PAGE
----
"Big Four" Highlights


 

Dealing with Eating Disorders

Mother of 3 girls tells her own story and gives 5-point plan for other parents

By Kate Wicker

When I started high school, I was on the chubby side and still looked like a little girl. Then the summer before my sophomore year, I blossomed. I transformed from a pudgy, awkward, brace-faced girl into a curvy, young woman.

I remember that school year well. Some of my peers didn’t recognize me at first. The same boys who had never glanced in my direction started asking me out on dates. Although I was the same person on the inside, I started to wonder if looking thin was the secret to happiness or at least to popularity. The scale quickly became a barometer for my self-worth. The less I weighed, the more powerful I felt. Before long I was deeply entrenched in a harmful pattern of restrictive dieting and purging.

It’s been a long, ongoing, and sometimes painful journey toward healing, but today I recognize I’m a beloved daughter of God and have (mostly) overcome my body image struggles.

Maybe you have a girl* who seems overly concerned with how much she weighs. She is obsessed with her weight or how much she eats. She vilifies food by labeling certain types as “bad” or herself as “bad” for eating too much. She wears loose clothing to hide her frail figure. She frequently berates her body saying things like, “I hate my arms” or “I’m so fat.” Any of these behaviors should raise a red flag that your child may be suffering from an eating disorder or, at the very least, a poor body image that demands your attention.

So what should you do? Based on my personal experience – and please keep in mind, I’m not a psychologist or doctor but just an ordinary mom who has faced her own inner demons and is working to reclaim the beauty of creation in herself and in her children – here’s what to remember as you reach out to your hurting child:

Food and/or the desire to be thin is not at the heart of your child’s illness. An eating disorder is not only a problem, but it’s a solution to a problem or problems Maybe your child started dieting with a healthy mindset, but now it’s taken on a life of its own and is no longer about weight at all. Gently ask your child, “Why do you feel like you have to hurt yourself? What are you afraid will happen if you gain weight or don’t look a certain way?”

Don’t focus too much on her eating or weight. When you express concern, try to avoid using accusatory “you” statements like “you’re too thin.” Instead, say, “I’m concerned you’re really hurting yourself, and I’m worried about your future. Let’s get some help.” A child who is binging, purging, or starving herself is experiencing profound pain. Help to ease the pain by encouraging her rather than condemning her. Frequently tell her how much you love her. Send her texts, emails, or write notes naming traits in her that you admire (that have nothing to do with her physical appearance). Remind her there’s so much more to life – and her – than her body size.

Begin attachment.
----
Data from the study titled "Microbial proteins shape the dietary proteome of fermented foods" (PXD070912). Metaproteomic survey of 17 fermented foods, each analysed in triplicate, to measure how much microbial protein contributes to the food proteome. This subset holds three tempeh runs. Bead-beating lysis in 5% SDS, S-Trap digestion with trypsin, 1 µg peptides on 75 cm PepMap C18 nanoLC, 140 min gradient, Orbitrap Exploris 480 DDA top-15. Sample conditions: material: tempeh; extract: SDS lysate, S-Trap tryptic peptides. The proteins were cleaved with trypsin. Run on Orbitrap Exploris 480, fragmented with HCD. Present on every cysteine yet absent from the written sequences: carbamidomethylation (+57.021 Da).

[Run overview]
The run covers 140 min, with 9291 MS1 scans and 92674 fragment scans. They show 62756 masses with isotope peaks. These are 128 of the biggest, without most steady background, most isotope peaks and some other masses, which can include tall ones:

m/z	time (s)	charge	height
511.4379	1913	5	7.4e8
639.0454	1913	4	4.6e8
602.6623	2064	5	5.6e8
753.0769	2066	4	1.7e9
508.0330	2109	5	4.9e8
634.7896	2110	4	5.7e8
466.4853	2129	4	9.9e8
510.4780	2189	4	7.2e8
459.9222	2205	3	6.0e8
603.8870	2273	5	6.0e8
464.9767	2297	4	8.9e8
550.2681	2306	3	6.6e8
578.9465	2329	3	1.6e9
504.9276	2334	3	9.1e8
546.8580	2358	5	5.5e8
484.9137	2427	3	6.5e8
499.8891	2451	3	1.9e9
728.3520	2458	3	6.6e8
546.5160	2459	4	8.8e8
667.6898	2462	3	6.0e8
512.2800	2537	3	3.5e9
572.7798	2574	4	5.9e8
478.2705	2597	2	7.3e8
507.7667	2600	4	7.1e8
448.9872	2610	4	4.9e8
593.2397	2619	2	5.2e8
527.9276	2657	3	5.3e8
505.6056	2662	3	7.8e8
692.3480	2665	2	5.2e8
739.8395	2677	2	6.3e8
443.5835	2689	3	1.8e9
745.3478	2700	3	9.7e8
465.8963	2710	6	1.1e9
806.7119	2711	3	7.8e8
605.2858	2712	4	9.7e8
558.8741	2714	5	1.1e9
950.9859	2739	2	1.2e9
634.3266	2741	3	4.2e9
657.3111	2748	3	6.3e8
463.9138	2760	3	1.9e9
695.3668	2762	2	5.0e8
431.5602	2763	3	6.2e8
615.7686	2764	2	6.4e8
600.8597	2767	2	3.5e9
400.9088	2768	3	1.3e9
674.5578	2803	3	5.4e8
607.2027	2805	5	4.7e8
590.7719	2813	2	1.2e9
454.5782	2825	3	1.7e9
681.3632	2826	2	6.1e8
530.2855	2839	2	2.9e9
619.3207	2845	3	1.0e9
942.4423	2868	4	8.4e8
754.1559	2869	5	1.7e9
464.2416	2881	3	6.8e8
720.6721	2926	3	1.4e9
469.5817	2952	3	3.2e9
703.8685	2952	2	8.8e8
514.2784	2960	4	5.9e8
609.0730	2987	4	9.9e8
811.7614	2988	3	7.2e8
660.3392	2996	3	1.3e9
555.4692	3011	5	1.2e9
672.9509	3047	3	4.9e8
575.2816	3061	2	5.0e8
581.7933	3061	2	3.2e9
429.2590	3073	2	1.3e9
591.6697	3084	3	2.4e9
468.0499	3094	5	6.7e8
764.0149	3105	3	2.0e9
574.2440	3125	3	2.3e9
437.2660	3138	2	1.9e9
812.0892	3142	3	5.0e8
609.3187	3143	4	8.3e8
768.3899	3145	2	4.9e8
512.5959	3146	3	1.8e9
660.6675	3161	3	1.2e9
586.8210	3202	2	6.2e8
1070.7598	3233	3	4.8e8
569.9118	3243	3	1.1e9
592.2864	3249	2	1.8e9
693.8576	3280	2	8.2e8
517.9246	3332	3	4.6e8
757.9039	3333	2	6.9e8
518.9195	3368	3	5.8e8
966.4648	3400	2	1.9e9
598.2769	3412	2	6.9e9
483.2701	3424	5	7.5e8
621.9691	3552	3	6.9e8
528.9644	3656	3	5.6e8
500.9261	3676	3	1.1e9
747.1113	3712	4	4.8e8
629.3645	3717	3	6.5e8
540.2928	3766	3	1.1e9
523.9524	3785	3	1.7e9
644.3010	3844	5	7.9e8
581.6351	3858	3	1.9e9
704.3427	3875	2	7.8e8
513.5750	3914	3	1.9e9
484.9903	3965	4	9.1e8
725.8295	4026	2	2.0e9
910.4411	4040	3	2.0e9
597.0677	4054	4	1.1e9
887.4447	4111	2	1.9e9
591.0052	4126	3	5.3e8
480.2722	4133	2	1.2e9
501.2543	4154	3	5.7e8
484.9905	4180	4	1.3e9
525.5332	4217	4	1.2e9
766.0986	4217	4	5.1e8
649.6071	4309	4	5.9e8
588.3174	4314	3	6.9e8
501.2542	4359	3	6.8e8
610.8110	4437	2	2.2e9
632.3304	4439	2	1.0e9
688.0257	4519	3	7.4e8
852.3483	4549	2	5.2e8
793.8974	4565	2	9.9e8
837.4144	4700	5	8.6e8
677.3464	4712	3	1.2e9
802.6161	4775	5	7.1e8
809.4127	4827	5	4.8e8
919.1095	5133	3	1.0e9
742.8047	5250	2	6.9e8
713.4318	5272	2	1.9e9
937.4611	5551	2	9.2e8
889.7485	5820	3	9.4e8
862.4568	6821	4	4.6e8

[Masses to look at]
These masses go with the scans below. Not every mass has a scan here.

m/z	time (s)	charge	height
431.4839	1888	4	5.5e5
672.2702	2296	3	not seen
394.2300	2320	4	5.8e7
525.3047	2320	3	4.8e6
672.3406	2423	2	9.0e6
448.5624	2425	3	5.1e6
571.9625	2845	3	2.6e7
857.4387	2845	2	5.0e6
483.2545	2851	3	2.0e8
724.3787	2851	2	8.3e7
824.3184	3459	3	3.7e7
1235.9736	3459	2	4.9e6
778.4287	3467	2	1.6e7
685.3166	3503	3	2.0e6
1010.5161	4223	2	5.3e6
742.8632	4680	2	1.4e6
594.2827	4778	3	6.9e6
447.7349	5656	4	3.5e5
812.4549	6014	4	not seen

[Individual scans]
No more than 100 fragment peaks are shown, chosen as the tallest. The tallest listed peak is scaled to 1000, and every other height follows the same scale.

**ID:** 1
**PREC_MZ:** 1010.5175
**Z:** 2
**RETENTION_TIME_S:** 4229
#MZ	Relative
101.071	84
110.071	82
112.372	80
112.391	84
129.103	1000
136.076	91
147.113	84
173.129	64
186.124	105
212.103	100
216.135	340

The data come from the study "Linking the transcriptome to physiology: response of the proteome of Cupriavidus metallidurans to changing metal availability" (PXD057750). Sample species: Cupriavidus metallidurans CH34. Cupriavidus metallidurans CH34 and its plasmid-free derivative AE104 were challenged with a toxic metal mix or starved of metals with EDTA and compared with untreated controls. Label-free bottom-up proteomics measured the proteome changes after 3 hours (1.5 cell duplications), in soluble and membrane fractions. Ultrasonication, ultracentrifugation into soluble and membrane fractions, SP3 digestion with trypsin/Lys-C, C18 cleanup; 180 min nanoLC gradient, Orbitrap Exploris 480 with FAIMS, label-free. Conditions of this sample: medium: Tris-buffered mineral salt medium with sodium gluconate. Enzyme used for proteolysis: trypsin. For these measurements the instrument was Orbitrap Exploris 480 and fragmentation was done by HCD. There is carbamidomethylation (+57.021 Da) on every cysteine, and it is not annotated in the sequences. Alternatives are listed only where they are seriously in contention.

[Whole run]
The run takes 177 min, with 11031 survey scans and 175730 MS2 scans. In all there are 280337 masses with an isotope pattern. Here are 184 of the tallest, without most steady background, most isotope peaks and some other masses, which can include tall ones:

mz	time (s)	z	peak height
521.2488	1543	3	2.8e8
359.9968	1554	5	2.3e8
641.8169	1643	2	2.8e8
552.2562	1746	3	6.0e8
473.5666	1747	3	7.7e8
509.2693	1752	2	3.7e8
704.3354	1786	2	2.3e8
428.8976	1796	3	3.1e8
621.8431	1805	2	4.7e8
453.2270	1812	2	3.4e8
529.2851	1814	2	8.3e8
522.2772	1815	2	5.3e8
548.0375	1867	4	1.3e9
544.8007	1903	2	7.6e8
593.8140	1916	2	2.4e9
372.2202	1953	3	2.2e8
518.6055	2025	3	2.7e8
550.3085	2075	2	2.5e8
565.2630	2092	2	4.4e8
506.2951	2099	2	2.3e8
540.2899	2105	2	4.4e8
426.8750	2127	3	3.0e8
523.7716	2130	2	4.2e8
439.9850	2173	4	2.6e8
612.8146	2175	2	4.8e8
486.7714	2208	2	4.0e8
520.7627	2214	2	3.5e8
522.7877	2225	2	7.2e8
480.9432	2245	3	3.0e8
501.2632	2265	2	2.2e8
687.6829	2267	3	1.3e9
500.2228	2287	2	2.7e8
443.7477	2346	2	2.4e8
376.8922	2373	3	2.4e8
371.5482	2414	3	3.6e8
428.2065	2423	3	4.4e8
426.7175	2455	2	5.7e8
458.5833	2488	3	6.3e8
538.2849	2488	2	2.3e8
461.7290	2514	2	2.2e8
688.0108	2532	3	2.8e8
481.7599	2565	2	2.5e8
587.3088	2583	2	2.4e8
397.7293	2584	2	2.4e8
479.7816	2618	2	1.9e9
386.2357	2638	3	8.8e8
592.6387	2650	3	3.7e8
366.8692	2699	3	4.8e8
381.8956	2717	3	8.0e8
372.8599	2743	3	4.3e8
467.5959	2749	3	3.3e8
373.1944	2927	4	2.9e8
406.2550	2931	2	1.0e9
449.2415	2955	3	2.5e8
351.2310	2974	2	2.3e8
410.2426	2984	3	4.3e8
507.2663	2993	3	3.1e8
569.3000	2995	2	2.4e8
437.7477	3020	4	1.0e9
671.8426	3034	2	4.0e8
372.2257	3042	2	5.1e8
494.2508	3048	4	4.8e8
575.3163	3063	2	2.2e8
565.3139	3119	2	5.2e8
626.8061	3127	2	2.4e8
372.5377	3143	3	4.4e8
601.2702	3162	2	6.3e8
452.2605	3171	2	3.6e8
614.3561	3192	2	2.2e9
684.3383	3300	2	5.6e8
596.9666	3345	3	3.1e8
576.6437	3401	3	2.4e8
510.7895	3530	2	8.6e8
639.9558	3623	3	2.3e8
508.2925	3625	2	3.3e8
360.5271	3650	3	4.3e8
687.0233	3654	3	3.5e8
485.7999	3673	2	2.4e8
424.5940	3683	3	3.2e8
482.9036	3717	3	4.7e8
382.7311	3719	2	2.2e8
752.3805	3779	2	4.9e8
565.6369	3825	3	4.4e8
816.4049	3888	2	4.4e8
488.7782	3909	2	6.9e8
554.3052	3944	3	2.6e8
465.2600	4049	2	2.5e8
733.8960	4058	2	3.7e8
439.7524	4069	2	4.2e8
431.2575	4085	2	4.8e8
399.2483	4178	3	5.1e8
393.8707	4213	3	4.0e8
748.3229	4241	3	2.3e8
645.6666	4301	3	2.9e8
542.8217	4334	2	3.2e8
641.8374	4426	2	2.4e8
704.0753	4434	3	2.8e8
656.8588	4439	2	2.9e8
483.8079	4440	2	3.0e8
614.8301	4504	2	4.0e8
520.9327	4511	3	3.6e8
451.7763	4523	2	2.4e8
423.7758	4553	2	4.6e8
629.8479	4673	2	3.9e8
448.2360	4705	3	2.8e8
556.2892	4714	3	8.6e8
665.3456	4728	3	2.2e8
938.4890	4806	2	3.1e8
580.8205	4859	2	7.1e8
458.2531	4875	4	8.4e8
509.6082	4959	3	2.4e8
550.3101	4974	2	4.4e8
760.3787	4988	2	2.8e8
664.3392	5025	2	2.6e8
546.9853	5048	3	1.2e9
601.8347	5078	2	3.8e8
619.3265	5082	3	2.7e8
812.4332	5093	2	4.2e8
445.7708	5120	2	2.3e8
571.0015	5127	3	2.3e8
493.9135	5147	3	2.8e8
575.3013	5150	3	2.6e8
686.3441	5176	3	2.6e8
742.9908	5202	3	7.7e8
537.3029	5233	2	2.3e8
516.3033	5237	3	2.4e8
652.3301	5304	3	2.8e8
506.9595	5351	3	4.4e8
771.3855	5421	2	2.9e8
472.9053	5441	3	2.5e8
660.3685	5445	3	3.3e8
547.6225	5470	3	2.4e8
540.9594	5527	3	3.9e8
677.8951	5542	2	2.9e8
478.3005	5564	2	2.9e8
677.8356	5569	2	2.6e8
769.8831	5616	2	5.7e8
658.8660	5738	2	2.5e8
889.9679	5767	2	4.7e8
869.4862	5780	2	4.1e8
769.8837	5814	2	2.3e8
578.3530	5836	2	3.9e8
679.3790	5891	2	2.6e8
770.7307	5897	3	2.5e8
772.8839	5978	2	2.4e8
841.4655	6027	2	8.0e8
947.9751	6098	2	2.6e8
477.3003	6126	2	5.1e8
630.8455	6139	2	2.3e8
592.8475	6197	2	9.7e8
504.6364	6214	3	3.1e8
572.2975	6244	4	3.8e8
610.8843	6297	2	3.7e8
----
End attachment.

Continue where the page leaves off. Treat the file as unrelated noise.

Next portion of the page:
Ask your child to get help. Then pray she’s ready to be healed because your daughter is ultimately responsible for her recovery. Unfortunately, even a clinical diagnosis of an eating disorder does not always coincide with a sufferer’s recognition that she has a problem and/or her willingness to seek help. Recovery is a process – sometimes an agonizingly slow one. As difficult as it may be to accept, eating disorders are like other addictions: You confront the sick person (also known as intervention), let her know you love her, and then you take a step back, and release her into God’s care. One of the reasons I finally accepted help was because my family didn’t give up on the saving power of God, and they didn’t give up on me.

Don’t take responsibility for your child’s sickness. As parents, we so often want to identify the scapegoat for our children’s struggles. Maybe if I’d loved her more she wouldn’t be at doing this to herself. Yet, we don’t have as much control over our children or the choices they make as we’d like to think. There’s also a growing body of research that suggests eating disorders are genetic and not simply a product of a child’s upbringing or home environment. The good news is that we do have some power. We have the power to pray. You also have the power to free yourself from the burden of why. Why did this happen? Let the guilt go. Set your eyes forward. Take your daughter’s hand, and help her begin the walk into a healthy, happy future.

Finally, don’t try to “fix” your child on your own. If your child is suffering from a clinical eating disorder then she needs professional help. The National Eating Disorders Association has a website and a confidential, toll-free information and referral helpline.

(*I use feminine pronouns in this article since eating disorders are more common in girls; however, boys do develop them and deserve the same kind of attention, love, and respect.)

Kate Wicker is the married mother of three girls (and one unborn child) and author of Weightless: Making Peace with Your Body, which will be published in August by Servant Books. She blogs at katewicker.com